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'The Beauty and Gift of Life'

The Second Joyful Mystery: the Visitation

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By Bryan Thatcher, MD (Sep 26, 2014)
Second of a 20-part series. Next week: The Nativity of Our Lord Jesus.

When reflecting on the Visitation of Mary to see her cousin Elizabeth (see Lk 1:39-46), three main themes or points come to mind.

The first is the beauty and gift of life. Here, the unborn John the Baptist, who today many would consider "just a piece of tissue," recognized the unborn Savior, for Elizabeth declared that John leaped in her womb with joy when she heard Mary's voice. This is a human being in the womb that leaped for joy! Let us recognize in a deeper way the sanctity of all human life and pray for those who do not understand and realize that all life is a gift from God.

Elizabeth and Mary were two simple, devout women of God. They were materially poor but spiritually rich. We can learn from the Scripture reading as it radiates and reflects the excitement and joy that both women had about the life in their wombs.

These readings can teach us so much about the gift of life. As Scripture tells us, "God chose what is foolish in the world to shame the wise [and], God chose what is weak in the world to shame the strong" (1 Cor 1:27).

The second point is about mercy. Mary was filled with the love of God and radiated that love out to others. What did Mary do when she was told of Elizabeth's pregnancy? Scripture tells us that she went "with haste" to see her. She wasn't making excuses why she shouldn't make the long journey. Her life was in such unison with God's will that she knew she must go. She had a deep love and compassion for her cousin, who was elderly and now pregnant. Mary was not focused on herslf but her cousin Elizabeth.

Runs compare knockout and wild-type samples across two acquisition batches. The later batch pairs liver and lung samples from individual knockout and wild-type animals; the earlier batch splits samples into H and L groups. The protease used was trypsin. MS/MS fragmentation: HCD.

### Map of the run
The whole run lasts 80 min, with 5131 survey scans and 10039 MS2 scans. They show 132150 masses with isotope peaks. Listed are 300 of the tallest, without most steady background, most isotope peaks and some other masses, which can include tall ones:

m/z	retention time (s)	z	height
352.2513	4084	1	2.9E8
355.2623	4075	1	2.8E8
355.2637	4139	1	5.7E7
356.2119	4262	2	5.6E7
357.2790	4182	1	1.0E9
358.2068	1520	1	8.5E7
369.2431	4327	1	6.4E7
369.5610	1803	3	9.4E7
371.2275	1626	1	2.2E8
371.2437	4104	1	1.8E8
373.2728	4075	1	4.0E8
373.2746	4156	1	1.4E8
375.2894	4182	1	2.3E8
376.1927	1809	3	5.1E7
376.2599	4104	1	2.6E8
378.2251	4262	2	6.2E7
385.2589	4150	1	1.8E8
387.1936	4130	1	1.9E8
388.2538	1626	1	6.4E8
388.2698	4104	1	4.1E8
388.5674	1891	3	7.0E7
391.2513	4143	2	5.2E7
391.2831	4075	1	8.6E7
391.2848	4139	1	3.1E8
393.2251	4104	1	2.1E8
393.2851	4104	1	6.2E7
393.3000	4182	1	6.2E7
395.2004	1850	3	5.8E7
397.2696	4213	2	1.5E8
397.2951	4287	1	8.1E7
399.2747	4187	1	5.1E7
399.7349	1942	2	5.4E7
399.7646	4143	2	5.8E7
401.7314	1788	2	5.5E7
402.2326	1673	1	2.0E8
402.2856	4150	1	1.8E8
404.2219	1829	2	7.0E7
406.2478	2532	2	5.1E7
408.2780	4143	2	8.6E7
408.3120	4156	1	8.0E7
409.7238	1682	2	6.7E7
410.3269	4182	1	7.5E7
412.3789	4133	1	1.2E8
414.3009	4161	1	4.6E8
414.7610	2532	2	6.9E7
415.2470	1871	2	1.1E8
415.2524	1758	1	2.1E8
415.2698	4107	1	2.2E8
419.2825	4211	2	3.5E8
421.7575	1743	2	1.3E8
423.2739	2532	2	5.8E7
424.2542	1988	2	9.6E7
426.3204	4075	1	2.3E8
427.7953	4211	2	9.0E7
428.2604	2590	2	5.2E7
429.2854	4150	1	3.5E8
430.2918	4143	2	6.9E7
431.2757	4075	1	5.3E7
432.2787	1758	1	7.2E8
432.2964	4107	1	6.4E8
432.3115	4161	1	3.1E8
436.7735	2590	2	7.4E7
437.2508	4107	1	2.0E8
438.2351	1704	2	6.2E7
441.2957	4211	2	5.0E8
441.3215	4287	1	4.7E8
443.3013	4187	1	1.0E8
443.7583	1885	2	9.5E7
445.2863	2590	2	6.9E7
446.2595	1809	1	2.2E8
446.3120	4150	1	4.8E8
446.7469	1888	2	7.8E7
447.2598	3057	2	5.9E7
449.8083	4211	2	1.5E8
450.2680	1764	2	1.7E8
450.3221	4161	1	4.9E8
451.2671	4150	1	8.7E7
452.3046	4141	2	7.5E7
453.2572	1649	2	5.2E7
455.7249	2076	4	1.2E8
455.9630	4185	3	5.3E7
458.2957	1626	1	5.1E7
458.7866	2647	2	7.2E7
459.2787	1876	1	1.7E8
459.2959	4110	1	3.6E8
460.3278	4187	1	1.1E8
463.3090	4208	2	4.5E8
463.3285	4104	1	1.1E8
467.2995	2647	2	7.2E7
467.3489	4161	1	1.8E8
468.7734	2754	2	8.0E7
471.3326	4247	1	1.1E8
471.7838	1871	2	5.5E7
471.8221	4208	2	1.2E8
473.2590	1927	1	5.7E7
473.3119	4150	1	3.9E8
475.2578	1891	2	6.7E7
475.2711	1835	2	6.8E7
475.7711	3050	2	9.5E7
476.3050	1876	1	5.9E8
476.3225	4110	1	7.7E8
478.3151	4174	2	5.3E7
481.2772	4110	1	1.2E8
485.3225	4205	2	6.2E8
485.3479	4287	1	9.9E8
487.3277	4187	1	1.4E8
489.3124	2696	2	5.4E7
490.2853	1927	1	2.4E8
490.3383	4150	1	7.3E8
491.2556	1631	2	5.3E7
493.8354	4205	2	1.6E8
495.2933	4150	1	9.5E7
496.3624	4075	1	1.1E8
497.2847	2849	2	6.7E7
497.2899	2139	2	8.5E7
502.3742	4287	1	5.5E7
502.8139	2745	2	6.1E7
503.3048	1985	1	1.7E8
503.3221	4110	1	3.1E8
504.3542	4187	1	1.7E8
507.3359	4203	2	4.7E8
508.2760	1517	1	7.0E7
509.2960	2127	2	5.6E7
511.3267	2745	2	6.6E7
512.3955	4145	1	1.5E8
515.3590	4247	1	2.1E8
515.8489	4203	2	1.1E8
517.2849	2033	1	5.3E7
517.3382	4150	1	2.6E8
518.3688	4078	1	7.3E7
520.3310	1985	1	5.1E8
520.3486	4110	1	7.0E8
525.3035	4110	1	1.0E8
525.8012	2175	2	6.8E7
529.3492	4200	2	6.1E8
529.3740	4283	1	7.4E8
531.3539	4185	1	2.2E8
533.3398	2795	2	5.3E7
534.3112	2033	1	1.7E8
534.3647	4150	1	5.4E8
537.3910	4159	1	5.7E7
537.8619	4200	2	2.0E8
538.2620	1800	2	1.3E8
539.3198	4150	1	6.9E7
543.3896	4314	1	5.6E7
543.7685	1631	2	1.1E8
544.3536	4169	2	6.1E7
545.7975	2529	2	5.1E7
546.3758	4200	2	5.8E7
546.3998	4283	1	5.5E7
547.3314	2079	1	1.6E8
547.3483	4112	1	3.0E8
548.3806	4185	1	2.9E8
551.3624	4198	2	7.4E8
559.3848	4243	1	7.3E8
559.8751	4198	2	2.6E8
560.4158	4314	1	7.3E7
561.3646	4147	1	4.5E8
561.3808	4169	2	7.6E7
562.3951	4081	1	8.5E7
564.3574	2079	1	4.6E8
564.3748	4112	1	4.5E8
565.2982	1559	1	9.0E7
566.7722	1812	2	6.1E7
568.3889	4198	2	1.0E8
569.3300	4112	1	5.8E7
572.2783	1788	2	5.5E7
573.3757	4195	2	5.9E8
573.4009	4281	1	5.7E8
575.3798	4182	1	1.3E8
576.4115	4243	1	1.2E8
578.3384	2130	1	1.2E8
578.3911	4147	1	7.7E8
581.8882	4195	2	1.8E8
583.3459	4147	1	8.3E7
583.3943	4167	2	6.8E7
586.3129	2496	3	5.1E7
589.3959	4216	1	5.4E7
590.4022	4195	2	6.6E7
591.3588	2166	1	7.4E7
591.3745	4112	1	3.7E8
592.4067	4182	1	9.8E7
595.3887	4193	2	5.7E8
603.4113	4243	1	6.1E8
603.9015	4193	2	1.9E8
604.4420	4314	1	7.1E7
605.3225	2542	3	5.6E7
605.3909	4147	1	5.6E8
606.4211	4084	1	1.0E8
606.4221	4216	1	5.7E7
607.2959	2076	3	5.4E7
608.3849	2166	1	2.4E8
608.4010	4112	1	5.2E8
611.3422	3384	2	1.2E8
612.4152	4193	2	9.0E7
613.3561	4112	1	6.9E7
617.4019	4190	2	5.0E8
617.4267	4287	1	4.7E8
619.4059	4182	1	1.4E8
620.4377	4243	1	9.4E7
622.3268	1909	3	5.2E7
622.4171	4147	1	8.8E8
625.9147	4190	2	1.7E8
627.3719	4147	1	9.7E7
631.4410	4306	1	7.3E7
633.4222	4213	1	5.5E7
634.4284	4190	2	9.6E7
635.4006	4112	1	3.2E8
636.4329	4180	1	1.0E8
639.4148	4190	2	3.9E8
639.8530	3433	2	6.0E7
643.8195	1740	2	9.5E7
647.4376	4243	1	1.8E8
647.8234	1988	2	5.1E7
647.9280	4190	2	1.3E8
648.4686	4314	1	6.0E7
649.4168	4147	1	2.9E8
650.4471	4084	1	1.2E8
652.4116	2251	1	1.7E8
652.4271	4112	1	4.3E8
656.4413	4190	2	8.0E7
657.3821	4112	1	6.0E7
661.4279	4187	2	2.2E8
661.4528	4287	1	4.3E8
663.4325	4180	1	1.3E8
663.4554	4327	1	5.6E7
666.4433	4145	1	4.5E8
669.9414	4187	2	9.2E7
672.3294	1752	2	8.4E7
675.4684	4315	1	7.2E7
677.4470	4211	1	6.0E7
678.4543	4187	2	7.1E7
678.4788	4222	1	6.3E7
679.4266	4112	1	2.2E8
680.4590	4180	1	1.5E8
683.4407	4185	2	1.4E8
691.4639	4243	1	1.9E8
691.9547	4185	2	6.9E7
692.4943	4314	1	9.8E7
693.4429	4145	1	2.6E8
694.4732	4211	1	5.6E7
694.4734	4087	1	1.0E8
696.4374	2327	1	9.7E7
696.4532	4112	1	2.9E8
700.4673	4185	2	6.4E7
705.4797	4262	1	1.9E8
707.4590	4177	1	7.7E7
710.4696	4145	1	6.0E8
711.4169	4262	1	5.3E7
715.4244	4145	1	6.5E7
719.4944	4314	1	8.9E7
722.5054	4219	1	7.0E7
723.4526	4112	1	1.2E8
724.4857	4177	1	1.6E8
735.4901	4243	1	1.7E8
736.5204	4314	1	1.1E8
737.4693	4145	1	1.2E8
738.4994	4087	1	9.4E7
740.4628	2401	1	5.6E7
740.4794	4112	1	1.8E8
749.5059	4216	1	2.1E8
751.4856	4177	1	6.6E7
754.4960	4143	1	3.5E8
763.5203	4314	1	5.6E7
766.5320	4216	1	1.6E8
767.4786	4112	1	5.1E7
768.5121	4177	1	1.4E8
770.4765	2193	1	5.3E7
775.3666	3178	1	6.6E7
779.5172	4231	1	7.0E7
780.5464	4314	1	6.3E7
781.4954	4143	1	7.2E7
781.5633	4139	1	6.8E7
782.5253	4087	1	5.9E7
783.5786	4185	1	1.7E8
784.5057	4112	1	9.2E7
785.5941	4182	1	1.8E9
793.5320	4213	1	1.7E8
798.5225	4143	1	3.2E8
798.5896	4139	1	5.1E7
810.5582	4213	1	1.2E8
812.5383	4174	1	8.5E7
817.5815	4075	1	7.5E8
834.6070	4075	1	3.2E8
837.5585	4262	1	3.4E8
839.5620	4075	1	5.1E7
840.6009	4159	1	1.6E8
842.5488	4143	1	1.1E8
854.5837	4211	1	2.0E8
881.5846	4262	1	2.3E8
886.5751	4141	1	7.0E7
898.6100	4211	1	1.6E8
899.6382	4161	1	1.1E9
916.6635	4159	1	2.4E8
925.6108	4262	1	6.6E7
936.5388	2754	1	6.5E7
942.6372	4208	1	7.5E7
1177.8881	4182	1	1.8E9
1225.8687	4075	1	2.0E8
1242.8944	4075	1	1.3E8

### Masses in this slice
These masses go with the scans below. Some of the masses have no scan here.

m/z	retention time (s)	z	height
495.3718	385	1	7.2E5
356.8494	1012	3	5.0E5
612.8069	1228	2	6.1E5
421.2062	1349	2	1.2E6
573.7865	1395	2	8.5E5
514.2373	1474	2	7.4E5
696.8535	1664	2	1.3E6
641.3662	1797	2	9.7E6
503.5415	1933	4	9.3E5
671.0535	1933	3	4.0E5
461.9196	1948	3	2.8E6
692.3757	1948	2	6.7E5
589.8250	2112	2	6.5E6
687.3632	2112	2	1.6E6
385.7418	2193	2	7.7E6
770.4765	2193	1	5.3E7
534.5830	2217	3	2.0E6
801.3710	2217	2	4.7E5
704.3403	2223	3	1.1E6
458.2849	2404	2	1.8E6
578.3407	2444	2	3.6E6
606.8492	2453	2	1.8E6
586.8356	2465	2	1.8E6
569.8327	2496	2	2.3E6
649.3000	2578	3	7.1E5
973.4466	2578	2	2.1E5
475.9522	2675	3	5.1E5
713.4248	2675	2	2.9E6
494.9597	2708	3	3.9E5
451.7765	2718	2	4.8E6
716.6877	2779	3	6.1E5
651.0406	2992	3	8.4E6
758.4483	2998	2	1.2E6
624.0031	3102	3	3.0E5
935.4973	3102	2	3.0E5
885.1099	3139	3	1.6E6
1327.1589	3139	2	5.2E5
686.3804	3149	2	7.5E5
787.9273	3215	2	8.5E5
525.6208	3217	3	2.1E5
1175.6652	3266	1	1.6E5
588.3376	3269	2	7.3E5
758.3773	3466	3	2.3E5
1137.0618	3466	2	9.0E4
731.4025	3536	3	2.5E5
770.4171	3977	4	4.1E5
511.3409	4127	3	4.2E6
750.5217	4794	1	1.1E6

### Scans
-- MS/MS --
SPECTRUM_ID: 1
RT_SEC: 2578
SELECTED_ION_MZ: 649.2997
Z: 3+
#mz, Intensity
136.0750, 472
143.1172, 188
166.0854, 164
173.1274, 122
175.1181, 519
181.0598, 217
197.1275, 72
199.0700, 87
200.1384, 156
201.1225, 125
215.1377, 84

The third point is that Elizabeth was filled with the Holy Spirit. That is, she was filled with love that comes only from God, and the gifts of the Holy Spirit flowed from Elizabeth when she heard Mary's voice. She recognized immediately that Mary was carrying her Lord and Savior, the Messiah, for whom the people had been waiting for so many years.

As we contemplate the Second Joyful Mystery, let us also ask for an outpouring of the Holy Spirit so that we can recognize our Lord in all we meet — in our family members, in our superiors at work, in those we find it difficult to love, and in the distressing disguise of the poor and needy.

Bryan Thatcher, MD, is founder and director of Eucharistic Apostles of The Divine Mercy, an apostolate of the Marian Fathers.

Joyful Mysteries
1. The Annunciation
2. The Visitation
3. The Nativity of Our Lord Jesus
4. The Presentation in the Temple
5. The Finding in the Temple

Luminous Mysteries
1. The Baptism of Jesus
2. The Wedding at Cana
3. The Proclamation of the Gospel
4. The Transfiguration
5. The Institution of the Eucharist

Sorrowful Mysteries
1. The Agony in the Garden
2. The Scourging at the Pillar
3. The Crowning with Thorns
4. The Carrying of the Cross
5. The Crucifixion and Death of Our Lord Jesus

Glorious Mysteries
1. The Resurrection
2. The Ascension
3. The Descent of the Holy Spirit
4. The Assumption
5. The Coronation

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